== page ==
Soybeans rose in Chicago, extending the biggest weekly gain in three months, on concern dryness in Brazil and rain in Argentina will threaten supply as demand strengthens in leading global consumer China.
In Brazil, the world’s biggest exporter, 77 percent of crops were planted, down from 86 percent a year earlier, researcher AgRural Commodities Agricolas said yesterday. About 37 percent of Argentine soybeans were sown, against 47 percent a year ago, the Buenos Aires Cereals Exchange said Nov. 22. China bought 16.8 million metric tons of U.S. soybeans since Sept. 1, up 14 percent from a year ago and 62 percent of total U.S. shipments, Department of Agriculture data show.
“There’s still some concern about dryness in northern Brazil and some wet weather that’s delayed plantings in Argentina,” Victor Thianpiriya, an analyst at Australia & New Zealand Banking Group Ltd., said by phone from Singapore. “With the break in prices we’ve seen since the September highs, we’ve started to see demand come back.”
Soybeans for delivery in January advanced 0.6 percent to $14.2725 a bushel at 7:24 a.m. on the Chicago Board of Trade. The oilseed climbed 2.6 percent last week, the best performance for a most-active contract since the five days ended Aug. 24.
Soybeans surged to a record in September after the worst U.S. drought in half a century parched fields. Prices have since slumped 20 percent, trimming this year’s gain to 18 percent. Researcher Oil World cut its output-growth forecast for South America by 8 percent on Nov. 20.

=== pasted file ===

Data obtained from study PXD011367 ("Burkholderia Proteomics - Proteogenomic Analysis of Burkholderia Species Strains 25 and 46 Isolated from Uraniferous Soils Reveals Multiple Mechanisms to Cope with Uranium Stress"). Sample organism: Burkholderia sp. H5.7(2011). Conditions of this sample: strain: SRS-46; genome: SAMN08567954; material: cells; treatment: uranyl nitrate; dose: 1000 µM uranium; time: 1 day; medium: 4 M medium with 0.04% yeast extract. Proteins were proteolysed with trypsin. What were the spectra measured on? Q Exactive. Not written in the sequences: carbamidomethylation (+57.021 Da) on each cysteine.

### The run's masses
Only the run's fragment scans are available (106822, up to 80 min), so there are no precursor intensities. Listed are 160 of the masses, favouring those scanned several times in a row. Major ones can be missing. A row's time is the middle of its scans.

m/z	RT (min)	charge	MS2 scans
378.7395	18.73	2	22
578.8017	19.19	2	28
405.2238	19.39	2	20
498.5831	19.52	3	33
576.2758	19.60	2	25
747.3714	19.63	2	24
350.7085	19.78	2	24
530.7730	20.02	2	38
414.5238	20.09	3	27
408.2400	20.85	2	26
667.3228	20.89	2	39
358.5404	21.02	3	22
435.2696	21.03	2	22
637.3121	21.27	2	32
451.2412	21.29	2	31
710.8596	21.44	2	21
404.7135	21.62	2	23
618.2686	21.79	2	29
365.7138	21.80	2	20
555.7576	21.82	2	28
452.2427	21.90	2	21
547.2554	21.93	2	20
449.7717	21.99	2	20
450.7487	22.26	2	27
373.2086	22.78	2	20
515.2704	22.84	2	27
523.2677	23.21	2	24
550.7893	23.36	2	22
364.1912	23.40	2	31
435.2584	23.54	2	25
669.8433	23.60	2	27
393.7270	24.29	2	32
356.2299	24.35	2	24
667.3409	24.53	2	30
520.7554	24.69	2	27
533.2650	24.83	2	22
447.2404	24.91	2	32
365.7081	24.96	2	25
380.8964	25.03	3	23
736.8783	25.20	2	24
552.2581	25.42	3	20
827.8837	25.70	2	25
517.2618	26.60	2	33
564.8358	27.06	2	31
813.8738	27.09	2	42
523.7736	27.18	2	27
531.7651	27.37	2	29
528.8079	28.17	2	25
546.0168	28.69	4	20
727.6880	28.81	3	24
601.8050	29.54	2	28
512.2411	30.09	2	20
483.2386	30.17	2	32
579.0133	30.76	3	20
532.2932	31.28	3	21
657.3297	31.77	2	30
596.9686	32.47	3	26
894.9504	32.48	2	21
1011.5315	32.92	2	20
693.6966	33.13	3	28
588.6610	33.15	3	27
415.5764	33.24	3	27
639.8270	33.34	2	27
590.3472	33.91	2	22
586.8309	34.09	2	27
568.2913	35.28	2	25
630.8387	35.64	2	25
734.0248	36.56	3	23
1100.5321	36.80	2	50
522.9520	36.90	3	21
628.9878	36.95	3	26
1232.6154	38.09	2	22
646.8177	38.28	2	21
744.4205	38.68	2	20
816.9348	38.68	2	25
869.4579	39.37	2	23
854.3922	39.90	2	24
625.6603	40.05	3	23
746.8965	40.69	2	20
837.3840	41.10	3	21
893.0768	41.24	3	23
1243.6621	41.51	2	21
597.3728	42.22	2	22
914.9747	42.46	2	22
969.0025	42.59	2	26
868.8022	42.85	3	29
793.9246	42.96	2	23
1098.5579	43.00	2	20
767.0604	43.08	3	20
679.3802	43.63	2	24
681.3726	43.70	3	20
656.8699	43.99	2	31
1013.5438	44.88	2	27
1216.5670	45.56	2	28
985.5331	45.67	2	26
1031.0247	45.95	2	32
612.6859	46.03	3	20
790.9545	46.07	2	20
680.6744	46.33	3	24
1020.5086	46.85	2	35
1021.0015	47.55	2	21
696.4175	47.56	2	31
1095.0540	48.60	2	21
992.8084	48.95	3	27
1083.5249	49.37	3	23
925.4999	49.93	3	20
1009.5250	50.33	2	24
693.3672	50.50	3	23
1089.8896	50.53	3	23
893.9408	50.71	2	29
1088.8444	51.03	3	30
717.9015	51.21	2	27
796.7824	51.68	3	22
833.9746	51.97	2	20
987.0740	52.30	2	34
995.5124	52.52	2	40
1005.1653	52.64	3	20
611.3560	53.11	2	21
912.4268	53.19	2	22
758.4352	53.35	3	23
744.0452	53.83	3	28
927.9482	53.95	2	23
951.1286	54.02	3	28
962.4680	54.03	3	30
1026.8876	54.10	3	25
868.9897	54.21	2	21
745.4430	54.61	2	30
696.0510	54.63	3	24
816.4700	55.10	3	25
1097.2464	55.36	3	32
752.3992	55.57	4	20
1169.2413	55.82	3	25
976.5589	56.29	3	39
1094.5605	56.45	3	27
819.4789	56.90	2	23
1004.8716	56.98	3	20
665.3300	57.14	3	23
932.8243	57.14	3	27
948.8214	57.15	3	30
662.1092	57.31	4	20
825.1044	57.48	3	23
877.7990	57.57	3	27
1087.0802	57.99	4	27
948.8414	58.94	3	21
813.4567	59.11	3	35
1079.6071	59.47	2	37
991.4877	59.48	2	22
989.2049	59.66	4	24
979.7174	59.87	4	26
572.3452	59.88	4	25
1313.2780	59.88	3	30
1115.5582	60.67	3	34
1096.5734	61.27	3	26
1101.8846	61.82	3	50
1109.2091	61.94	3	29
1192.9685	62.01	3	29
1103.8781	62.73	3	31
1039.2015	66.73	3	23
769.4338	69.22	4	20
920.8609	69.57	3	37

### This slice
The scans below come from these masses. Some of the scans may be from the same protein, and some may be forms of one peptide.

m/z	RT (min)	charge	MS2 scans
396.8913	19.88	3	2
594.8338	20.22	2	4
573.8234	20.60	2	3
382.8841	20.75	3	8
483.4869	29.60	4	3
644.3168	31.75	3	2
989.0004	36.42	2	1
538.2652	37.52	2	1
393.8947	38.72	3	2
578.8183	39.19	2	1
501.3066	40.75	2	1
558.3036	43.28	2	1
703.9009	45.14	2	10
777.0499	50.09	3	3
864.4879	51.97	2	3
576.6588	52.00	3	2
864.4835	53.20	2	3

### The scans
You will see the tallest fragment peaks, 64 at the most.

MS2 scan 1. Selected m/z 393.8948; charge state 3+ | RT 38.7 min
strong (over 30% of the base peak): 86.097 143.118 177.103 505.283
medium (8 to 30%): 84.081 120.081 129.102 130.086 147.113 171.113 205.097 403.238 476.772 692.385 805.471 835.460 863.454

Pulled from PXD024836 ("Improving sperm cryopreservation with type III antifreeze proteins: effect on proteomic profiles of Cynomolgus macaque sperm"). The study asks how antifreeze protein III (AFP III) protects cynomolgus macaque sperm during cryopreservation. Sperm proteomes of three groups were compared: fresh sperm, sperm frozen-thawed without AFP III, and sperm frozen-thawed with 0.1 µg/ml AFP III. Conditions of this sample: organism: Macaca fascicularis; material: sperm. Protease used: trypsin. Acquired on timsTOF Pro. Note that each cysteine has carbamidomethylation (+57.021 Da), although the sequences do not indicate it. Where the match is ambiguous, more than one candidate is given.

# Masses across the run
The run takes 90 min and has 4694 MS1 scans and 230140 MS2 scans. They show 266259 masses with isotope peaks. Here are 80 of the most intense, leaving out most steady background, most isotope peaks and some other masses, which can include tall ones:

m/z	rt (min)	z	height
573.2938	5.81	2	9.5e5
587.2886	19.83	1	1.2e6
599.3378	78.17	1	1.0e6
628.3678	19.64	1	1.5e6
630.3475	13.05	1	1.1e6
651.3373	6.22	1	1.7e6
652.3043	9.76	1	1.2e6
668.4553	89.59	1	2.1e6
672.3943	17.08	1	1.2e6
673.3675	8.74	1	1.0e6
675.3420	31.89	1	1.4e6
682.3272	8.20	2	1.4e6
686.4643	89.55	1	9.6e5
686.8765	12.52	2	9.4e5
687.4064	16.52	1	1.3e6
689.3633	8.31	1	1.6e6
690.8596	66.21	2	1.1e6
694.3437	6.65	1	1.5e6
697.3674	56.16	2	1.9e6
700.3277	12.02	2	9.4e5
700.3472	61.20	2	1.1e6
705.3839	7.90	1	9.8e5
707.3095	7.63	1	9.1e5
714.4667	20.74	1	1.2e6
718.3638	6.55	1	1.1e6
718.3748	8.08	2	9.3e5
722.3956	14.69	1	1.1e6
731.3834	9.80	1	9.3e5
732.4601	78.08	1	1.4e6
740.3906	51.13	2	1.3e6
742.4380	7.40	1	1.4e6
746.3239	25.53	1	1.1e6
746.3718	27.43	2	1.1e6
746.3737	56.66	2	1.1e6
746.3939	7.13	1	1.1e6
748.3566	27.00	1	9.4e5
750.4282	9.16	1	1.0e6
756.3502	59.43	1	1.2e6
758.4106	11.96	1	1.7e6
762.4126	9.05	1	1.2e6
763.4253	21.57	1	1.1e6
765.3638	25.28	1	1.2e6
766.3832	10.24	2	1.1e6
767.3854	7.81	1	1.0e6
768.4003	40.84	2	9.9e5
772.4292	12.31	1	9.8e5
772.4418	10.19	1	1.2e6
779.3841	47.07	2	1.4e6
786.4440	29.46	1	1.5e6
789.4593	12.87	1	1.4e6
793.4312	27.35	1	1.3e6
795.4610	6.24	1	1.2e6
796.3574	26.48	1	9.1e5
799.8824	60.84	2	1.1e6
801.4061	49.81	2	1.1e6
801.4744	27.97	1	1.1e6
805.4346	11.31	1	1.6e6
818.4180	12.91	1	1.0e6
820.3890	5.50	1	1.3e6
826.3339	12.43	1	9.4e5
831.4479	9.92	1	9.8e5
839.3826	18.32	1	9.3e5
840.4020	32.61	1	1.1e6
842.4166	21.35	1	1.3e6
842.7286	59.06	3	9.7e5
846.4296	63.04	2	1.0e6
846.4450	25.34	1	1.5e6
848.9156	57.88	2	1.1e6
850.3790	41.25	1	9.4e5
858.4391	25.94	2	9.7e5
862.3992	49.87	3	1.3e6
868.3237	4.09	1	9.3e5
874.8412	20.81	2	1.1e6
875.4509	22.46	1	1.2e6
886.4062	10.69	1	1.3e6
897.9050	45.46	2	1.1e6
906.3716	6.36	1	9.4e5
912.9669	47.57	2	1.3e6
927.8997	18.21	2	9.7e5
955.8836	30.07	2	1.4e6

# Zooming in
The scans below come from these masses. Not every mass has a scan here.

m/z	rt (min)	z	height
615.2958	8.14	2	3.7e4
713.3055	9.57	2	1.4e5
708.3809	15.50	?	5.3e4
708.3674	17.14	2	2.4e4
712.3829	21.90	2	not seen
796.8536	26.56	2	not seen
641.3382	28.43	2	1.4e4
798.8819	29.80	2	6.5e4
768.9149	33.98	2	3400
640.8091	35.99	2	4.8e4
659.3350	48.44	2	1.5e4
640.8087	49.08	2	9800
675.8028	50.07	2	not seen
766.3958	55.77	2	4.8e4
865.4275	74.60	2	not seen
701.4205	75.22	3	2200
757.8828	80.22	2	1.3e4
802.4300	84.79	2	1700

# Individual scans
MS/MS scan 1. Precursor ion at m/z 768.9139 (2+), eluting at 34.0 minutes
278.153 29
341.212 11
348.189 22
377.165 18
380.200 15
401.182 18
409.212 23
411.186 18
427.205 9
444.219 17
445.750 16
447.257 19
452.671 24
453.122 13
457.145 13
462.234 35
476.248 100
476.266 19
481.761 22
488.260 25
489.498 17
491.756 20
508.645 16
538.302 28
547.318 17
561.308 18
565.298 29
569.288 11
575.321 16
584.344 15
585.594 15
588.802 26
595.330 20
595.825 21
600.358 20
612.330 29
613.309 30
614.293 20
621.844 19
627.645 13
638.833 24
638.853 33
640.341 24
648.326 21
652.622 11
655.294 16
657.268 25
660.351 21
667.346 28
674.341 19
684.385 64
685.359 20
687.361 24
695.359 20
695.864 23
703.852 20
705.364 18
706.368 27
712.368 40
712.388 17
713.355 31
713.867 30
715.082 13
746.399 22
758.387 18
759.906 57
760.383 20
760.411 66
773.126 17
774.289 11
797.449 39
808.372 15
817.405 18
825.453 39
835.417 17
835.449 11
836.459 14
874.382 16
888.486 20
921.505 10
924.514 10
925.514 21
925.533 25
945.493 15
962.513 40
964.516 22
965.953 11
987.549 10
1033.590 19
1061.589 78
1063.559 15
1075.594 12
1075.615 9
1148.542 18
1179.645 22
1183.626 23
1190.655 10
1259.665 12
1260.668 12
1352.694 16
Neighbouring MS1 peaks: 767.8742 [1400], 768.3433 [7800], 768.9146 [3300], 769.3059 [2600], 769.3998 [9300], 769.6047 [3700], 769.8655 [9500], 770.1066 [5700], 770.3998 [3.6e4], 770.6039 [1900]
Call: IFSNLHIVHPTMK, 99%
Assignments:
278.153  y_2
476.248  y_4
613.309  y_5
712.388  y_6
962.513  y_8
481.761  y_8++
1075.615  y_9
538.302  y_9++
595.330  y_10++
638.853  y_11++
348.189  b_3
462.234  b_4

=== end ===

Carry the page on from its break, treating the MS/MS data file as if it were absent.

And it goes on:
Corn for delivery in March added 0.7 percent to $7.5475 a bushel. The grain touched $7.57, the highest price since Nov. 9.
Wheat for March delivery rose 0.4 percent to $8.65 a bushel. In Paris, milling wheat for January delivery gained 0.3 percent to 270.50 euros ($350.70) a ton on NYSE Liffe. Prices are up 33 percent this year in Chicago and 39 percent in Paris after dry weather cut yields in Russia and eastern Europe and as U.S. winter crops are threatened by drought.
U.S. exporters sold 657,416 tons of wheat in the week ended Nov. 15, more than double the prior week’s amount, the USDA said Nov. 23. U.S. grain is becoming more competitive for buyers in North Africa after price gains in Paris outpaced Chicago, Arnaud Saulais, a broker at Starsupply Commodity Brokers in Nyon, Switzerland, said in an e-mailed report today.